Iran Sets Out On Bidding Farewell To Plastic Waste

20 April 2016

Saying goodbye to plastic bags is one of the primary objectives of the Department of Environment (DoE) for this year, Sa’eed Motesaddi, the deputy director of DoE, told a press conference here on Monday.

“Soon we will reveal the details on the incentive, deterrent and punitive measures to promote plastic bags elimination in the country,” he added.

He went on to say that “60 percent of the plastic bags we use are unnecessary, besides these plastics sometimes, because of the components plastics are made up of, they turn into carcinogenic materials when we put freshly baked bread into them.”

Sadly, 50 percent of the plastic bags are used only once worldwide and 40 percent of the marine species are discovered to swallow the plastic debris, he lamented.              

Today using plastic bags is banned in Paris and some international chain stores, he said, adding, “We’d better go back to our long-established and time-honored tradition of using cloth bags.”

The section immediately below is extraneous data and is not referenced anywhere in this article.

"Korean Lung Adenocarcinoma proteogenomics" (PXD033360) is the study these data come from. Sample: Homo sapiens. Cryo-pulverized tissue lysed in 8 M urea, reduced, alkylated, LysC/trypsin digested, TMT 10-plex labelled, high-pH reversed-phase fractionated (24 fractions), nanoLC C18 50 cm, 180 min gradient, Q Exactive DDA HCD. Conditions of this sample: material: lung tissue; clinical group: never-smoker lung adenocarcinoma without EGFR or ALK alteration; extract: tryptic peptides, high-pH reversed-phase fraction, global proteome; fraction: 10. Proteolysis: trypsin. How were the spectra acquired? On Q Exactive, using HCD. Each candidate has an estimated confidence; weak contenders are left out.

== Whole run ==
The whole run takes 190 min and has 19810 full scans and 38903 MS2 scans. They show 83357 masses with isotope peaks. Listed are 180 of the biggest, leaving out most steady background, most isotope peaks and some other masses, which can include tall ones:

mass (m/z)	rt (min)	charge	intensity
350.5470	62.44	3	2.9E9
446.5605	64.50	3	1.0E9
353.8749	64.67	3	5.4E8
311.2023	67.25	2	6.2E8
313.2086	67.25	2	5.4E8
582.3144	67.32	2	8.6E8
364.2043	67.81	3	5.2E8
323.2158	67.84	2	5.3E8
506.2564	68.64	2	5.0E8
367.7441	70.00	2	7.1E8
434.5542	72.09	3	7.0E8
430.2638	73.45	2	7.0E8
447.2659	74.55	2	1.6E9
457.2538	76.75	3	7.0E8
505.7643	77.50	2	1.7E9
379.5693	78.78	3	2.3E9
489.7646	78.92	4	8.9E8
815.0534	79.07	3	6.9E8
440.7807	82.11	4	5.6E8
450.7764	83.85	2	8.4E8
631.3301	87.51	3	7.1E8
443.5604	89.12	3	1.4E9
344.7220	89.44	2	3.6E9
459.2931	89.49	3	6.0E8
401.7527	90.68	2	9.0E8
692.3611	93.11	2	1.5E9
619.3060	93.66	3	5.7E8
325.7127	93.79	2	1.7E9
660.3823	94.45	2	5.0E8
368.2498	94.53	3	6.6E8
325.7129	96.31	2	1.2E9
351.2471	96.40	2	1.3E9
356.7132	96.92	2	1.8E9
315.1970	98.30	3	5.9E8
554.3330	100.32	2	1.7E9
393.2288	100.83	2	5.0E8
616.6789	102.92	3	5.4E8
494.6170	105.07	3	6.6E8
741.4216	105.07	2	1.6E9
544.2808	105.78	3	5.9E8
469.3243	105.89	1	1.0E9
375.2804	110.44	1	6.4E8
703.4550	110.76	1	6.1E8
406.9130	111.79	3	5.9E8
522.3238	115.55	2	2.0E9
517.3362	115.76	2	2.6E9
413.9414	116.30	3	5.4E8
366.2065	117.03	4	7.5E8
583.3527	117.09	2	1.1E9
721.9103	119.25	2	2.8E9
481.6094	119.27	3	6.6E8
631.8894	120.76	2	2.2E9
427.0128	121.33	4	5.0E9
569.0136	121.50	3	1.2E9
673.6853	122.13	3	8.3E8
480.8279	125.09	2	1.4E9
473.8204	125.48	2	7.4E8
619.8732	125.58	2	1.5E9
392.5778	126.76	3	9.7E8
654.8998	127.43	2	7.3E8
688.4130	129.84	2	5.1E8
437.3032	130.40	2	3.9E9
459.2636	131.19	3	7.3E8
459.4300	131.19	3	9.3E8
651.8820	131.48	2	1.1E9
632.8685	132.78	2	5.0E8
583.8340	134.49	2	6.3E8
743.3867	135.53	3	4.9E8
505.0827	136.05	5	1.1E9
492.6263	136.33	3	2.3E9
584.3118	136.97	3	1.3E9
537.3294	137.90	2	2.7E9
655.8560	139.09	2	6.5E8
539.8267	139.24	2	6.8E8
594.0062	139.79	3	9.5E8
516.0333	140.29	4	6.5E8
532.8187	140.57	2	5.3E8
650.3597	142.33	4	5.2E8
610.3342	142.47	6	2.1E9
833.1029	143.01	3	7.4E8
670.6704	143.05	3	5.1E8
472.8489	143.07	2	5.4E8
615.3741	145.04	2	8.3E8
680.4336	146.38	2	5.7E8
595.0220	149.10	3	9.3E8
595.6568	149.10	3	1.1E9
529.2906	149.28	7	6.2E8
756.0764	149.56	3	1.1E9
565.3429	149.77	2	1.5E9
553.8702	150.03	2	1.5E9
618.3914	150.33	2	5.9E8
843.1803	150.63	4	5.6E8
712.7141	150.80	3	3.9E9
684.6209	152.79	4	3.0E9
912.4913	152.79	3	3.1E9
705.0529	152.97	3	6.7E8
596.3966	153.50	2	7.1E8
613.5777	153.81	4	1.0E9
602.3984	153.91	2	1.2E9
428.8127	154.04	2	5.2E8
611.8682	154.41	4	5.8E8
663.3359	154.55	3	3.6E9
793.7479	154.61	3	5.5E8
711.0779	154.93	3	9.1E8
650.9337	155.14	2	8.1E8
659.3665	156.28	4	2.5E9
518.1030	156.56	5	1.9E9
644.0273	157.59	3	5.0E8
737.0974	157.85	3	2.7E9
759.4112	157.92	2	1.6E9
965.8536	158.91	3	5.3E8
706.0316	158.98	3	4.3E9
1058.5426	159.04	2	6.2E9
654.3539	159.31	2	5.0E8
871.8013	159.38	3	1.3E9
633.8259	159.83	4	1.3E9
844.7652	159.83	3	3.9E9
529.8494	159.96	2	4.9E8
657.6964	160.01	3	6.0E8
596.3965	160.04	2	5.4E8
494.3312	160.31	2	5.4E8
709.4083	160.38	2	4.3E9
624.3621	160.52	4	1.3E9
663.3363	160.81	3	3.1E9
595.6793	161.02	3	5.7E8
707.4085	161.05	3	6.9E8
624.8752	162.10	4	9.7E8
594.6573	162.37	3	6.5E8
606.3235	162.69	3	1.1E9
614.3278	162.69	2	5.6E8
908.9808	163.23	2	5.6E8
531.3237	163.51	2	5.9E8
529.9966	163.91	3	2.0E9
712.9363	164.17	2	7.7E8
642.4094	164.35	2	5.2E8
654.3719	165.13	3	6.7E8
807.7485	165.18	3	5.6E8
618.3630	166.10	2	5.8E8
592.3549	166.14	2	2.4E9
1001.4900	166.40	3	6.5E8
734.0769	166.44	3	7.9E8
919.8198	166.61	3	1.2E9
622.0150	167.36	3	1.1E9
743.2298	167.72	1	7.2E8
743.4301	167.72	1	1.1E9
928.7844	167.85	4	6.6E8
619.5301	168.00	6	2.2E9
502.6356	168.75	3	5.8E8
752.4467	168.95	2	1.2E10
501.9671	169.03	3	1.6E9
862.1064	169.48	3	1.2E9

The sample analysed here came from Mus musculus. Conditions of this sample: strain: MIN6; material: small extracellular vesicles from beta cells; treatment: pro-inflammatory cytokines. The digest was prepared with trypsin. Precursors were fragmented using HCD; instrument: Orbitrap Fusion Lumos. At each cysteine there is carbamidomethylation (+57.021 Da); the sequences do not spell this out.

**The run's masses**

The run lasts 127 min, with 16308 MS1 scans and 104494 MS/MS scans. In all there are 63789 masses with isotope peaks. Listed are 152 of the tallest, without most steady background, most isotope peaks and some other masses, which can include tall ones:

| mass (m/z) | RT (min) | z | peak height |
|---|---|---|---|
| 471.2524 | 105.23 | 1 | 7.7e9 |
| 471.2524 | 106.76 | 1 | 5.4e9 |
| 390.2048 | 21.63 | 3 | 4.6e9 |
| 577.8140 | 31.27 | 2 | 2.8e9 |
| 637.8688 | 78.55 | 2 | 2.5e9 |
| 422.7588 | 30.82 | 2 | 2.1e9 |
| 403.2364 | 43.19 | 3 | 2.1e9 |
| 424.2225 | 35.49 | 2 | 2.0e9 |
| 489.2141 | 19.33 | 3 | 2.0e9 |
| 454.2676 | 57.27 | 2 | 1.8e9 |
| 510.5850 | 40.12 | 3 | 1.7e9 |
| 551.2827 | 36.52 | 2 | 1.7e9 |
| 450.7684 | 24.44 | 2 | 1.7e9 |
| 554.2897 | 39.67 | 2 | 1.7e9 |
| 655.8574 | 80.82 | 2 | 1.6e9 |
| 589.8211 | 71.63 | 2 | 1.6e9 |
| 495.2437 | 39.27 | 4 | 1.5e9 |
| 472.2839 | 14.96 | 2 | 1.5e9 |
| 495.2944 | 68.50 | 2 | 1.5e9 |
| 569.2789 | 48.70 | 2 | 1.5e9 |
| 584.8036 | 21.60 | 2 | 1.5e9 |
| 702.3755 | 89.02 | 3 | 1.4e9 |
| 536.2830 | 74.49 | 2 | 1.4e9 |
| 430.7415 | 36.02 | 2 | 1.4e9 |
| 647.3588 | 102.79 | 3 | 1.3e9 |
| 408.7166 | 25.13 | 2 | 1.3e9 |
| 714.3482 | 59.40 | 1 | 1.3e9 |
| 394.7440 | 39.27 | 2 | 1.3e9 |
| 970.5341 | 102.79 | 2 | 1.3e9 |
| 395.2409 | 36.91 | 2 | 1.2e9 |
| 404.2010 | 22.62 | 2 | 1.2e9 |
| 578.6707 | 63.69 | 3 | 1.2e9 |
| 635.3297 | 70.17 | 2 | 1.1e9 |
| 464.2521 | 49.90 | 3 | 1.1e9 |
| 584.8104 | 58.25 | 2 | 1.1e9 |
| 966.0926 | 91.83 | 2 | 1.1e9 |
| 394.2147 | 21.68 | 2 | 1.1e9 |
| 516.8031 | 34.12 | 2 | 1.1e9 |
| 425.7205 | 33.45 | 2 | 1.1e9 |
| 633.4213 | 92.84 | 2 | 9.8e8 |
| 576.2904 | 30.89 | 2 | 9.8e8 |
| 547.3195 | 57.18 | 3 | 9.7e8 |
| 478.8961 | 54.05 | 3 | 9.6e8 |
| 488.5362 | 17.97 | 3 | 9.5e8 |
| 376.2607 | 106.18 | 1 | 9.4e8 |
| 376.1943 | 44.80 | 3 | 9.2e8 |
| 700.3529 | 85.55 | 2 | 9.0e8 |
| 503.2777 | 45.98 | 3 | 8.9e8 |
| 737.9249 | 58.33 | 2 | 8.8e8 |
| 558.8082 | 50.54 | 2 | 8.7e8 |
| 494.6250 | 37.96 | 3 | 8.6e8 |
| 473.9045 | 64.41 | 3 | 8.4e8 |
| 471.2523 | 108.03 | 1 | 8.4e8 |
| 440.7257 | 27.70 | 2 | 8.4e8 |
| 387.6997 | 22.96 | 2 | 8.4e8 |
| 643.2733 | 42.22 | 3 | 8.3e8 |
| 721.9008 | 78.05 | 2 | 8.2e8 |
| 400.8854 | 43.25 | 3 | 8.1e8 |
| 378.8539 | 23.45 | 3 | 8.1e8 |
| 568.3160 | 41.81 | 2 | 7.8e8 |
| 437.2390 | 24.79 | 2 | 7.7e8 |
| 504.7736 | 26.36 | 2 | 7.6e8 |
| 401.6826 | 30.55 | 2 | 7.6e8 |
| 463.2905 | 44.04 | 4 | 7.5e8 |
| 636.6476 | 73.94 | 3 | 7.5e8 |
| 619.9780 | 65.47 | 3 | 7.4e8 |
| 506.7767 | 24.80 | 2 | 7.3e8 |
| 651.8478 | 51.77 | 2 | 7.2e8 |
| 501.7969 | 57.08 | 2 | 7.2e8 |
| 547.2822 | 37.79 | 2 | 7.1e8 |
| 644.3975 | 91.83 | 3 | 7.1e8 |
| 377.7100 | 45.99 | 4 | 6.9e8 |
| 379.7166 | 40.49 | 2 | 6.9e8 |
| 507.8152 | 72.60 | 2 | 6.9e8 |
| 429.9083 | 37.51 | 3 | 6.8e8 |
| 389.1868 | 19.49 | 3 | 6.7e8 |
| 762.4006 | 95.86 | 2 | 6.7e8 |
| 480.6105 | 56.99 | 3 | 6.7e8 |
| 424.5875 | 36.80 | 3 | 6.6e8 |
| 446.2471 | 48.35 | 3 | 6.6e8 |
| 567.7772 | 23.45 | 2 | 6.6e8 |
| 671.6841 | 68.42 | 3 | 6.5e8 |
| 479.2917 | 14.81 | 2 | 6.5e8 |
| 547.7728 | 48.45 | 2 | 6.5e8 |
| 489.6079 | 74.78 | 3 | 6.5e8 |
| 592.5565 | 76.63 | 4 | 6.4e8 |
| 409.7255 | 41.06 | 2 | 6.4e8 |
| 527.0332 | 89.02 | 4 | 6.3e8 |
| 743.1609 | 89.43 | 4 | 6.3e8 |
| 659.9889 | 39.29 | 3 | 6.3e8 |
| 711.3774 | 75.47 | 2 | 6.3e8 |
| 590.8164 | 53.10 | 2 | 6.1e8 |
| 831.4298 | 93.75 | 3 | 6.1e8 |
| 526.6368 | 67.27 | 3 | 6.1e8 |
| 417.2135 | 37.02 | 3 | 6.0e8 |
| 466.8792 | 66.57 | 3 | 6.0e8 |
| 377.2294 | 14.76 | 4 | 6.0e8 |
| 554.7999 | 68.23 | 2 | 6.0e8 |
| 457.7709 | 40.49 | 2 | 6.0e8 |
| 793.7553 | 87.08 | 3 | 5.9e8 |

“We have conducted in depth research into plastic bags usage, especially in Tehran, which confirms the possibility of plastic bags deletion in the country,” he said, stating “in order to implement this plan many organizations need to participate and we must make some amendments to the law.”

Earth Day 2016: Trees for the Earth

Mentioning to the Earth Day 2016 which will be observed on April 22 and its slogan, “Trees for the Erath”, Motesaddi regretted the fact that “in our country we plant plastics instead of trees.”

Earth Day is an annual event, celebrated on April 22, on which day events worldwide are held to demonstrate support for environmental protection. It was first celebrated in 1970, and is now coordinated globally by the Earth Day Network, and celebrated in more than 193 countries each year.

13 million hectares of forests are being ruined annually and on this very day “we have to do our best to not let the future generation to see these disasters,” he added.

“We are using plastics at an alarming rate, however, decreasing plastic waste is possible and the key is participation of the public and both governing and decision making bodies,” he said.

What is required is a firm plan for waste management, he highlighted.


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